KRZYSZTOF WODICZKO, "DISARMOR" -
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Dis-Armor 2 is the newest in a series of psycho-cultural prosthetic equipment designed by Krzysztof Wodiczko to meet the communicative needs of the alienated, traumatized, and silenced residents of today’s cities. Its intention is to counter the dichotomy produced by the present explosion in communication technology and the rampant implosion of cultural miscommunication. Dis-Armor 2 offers an opportunity for indirect, mediated communication by allowing its users to speak through their backs. Two small LCD screens worn on the back display live images of the wearer’s eyes transmitted from cameras installed in the helmet that covers the user’s face. A loudspeaker positioned below the LCD screens amplifies the user’s voice. Attached on the back, a rear-view video camera permits the user to see the interlocutor standing behind through an additional LCD screen placed in front. Wireless video transmission equipment installed in the helmet further allows two users to work in tandem transmitting one’s eyes and voice through the other’s back. Dis-Armor 1 was an initial instrument designed to respond to the specific psychological difficulties of Japanese high school students, as well as “school refusers” who live in silence and with lack of facial expression. Like Dis-Armor 1, Dis-Armor 2 is meant to be a playful alternative to often intimidating face-to-face communication. Yet, unlike the previous model, Dis-Armor 2 is designed for a larger urban constituency to be used by any individuals in any city who survive overwhelming life events (violence, neglect, rape and abuse) and who now wish to overcome their false sense of shame, to break their silence, and, as a part of their therapeutic, ethical, and political mission, to communicate their experiences in public space.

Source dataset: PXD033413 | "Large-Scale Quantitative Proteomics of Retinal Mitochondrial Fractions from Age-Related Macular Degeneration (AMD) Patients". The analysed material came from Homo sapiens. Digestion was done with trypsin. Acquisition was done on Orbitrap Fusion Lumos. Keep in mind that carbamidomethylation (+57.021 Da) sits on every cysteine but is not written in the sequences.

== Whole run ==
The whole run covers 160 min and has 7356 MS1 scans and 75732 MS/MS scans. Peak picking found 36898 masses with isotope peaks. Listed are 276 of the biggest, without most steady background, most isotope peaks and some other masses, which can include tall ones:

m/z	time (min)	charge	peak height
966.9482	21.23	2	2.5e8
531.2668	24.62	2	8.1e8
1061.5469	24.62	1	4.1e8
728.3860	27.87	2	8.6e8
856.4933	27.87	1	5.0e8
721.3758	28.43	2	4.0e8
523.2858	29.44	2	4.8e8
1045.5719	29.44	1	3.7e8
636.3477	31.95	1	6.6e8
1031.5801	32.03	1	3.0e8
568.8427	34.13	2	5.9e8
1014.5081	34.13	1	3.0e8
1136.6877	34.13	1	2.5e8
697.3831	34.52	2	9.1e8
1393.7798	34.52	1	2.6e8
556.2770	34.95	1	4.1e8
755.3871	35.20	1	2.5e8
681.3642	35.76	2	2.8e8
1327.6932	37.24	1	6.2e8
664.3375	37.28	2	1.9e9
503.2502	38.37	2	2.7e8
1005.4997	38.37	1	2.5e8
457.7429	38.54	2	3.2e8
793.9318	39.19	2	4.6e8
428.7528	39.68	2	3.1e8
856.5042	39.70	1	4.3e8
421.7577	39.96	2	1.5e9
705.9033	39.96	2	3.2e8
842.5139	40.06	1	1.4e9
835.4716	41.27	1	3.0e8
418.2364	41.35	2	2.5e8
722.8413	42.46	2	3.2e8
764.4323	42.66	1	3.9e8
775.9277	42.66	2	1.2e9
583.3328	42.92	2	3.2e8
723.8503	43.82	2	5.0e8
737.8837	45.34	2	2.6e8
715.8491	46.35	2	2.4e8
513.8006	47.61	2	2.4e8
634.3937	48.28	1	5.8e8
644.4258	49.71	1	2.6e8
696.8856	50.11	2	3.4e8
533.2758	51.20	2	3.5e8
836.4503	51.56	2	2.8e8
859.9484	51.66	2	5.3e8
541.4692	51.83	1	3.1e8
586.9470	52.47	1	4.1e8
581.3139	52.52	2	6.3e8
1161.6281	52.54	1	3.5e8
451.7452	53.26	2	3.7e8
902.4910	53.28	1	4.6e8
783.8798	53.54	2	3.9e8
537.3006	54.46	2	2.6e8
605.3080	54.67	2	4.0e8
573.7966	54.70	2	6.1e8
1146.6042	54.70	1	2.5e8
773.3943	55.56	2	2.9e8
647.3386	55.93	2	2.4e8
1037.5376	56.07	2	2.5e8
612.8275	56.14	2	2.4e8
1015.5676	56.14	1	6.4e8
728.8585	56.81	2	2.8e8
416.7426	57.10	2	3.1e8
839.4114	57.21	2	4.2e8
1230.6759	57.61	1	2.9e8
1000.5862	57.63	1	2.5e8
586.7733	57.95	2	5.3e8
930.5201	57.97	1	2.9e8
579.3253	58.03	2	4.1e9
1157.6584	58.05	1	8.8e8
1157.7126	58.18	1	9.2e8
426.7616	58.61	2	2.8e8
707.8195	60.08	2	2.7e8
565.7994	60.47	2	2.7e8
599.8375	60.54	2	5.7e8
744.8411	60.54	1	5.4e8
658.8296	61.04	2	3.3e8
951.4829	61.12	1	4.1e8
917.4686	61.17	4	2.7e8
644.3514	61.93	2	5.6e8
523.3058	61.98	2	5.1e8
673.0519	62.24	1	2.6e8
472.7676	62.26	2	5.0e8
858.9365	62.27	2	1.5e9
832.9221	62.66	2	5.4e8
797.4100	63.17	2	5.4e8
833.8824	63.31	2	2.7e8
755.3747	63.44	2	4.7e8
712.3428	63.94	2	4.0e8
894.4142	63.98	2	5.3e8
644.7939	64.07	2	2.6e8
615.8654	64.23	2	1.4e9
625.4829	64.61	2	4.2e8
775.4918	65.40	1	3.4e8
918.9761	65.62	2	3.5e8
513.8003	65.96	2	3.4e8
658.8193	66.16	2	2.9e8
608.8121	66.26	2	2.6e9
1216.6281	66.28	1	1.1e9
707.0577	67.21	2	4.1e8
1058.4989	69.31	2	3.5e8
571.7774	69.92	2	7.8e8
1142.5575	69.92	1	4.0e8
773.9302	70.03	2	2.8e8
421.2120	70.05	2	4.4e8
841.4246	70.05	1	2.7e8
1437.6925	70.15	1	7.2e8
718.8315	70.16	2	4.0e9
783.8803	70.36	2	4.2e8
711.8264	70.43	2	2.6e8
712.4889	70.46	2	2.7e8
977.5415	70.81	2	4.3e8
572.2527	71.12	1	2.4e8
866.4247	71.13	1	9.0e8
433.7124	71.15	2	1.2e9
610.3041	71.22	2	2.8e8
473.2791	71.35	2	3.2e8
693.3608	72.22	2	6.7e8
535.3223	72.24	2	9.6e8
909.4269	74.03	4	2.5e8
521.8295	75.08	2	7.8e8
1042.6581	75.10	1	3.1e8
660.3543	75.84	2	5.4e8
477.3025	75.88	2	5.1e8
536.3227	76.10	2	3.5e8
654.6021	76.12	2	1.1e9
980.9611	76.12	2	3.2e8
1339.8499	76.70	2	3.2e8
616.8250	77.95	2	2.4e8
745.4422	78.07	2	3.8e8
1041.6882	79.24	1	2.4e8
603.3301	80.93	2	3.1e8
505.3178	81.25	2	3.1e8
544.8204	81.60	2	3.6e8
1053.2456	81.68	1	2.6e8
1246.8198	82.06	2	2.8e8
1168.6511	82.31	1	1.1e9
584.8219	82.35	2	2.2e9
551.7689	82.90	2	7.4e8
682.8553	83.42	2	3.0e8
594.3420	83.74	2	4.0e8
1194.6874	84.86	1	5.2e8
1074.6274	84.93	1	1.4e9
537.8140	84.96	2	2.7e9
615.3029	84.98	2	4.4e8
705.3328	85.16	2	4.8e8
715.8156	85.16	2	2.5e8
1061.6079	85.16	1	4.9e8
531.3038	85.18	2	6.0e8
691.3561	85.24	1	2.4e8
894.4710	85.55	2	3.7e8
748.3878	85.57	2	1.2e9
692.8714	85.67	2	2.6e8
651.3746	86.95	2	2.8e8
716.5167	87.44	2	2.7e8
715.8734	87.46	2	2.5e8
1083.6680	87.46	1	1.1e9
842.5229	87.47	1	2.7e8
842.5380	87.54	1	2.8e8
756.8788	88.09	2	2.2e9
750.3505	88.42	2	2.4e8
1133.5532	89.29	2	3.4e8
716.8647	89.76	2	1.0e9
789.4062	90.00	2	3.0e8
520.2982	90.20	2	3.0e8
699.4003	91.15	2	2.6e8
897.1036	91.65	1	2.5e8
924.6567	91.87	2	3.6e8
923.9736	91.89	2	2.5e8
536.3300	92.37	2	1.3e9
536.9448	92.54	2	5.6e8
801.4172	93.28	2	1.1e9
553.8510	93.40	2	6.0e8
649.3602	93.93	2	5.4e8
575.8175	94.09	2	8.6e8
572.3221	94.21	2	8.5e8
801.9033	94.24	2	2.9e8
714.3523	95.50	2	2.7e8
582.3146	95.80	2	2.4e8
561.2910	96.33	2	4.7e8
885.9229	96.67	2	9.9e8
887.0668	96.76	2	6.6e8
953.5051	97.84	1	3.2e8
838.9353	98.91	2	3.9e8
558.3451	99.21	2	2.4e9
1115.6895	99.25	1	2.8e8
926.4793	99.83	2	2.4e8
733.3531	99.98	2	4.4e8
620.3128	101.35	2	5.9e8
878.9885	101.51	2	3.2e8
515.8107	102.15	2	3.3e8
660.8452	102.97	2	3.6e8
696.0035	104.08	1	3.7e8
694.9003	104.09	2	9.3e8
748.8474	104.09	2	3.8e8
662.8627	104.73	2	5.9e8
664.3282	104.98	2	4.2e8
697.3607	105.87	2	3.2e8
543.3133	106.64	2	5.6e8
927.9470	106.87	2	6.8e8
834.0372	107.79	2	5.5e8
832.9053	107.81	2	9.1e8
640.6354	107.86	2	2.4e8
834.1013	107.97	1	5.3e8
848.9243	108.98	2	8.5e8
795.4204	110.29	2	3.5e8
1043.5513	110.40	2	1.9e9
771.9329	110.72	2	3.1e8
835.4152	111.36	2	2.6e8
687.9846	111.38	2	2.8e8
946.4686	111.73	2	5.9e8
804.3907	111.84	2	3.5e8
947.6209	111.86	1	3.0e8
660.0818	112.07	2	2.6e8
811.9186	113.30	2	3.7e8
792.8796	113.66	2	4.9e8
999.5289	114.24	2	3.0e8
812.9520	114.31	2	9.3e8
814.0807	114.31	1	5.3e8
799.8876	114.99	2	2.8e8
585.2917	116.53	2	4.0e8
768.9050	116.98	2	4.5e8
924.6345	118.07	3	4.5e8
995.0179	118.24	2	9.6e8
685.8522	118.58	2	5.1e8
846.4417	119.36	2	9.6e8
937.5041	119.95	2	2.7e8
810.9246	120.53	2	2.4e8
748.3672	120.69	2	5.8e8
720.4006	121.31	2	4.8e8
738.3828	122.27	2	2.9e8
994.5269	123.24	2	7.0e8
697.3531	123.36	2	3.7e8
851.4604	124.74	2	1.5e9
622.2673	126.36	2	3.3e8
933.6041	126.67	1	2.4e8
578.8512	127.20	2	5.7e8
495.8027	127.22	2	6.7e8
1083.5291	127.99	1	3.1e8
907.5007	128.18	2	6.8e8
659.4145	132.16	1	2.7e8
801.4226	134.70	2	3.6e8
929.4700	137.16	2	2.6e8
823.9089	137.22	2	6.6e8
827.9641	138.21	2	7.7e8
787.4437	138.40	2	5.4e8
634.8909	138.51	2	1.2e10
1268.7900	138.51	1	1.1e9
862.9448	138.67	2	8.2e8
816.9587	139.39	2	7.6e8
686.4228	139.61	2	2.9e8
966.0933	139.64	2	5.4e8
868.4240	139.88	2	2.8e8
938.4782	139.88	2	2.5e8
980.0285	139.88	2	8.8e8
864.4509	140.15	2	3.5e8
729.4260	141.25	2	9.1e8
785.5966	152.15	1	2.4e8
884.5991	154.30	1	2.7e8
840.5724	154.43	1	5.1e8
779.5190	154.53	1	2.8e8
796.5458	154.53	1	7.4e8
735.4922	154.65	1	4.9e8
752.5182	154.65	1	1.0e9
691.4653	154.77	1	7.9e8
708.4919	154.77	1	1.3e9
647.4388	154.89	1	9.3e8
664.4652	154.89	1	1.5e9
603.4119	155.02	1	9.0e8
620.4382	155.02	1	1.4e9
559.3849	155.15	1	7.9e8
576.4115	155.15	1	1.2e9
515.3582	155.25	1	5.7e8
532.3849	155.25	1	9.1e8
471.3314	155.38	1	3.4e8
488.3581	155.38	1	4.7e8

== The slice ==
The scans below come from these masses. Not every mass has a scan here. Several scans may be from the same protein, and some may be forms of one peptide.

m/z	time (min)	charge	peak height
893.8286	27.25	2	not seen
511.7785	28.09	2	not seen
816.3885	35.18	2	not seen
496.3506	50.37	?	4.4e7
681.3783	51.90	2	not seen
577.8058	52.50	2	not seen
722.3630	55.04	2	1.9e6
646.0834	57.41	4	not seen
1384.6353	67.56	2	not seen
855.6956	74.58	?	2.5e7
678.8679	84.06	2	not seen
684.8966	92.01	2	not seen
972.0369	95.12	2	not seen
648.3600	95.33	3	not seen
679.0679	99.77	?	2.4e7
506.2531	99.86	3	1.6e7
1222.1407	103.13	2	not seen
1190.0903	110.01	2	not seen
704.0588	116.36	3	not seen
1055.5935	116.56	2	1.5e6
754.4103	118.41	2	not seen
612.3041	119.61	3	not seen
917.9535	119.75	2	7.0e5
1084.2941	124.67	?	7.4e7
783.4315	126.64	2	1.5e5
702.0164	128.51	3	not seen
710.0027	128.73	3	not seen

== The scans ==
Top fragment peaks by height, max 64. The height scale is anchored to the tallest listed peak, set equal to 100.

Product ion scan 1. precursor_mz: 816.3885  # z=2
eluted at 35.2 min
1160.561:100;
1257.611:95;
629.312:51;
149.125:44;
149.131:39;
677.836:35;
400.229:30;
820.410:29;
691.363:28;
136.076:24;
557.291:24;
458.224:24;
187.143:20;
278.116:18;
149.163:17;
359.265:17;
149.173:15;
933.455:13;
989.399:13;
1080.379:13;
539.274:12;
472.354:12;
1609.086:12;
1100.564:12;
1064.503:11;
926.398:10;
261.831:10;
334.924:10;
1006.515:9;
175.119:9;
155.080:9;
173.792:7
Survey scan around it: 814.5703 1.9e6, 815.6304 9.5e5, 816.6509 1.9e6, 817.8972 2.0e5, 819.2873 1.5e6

Dis-Armor 1 was produced with the support of the Hiroshima City Museum of Contemporary Art with the assistance of child psychotherapists. Two initial models were used on the streets and in schools as well as shopping arcades in Hiroshima. Both Dis-Armor 1 and Dis-Armor 2 were developed as a part of the research of the Interrogative Design Group at the Center for Advanced Visual Studies, Massachusetts Institute of Technology.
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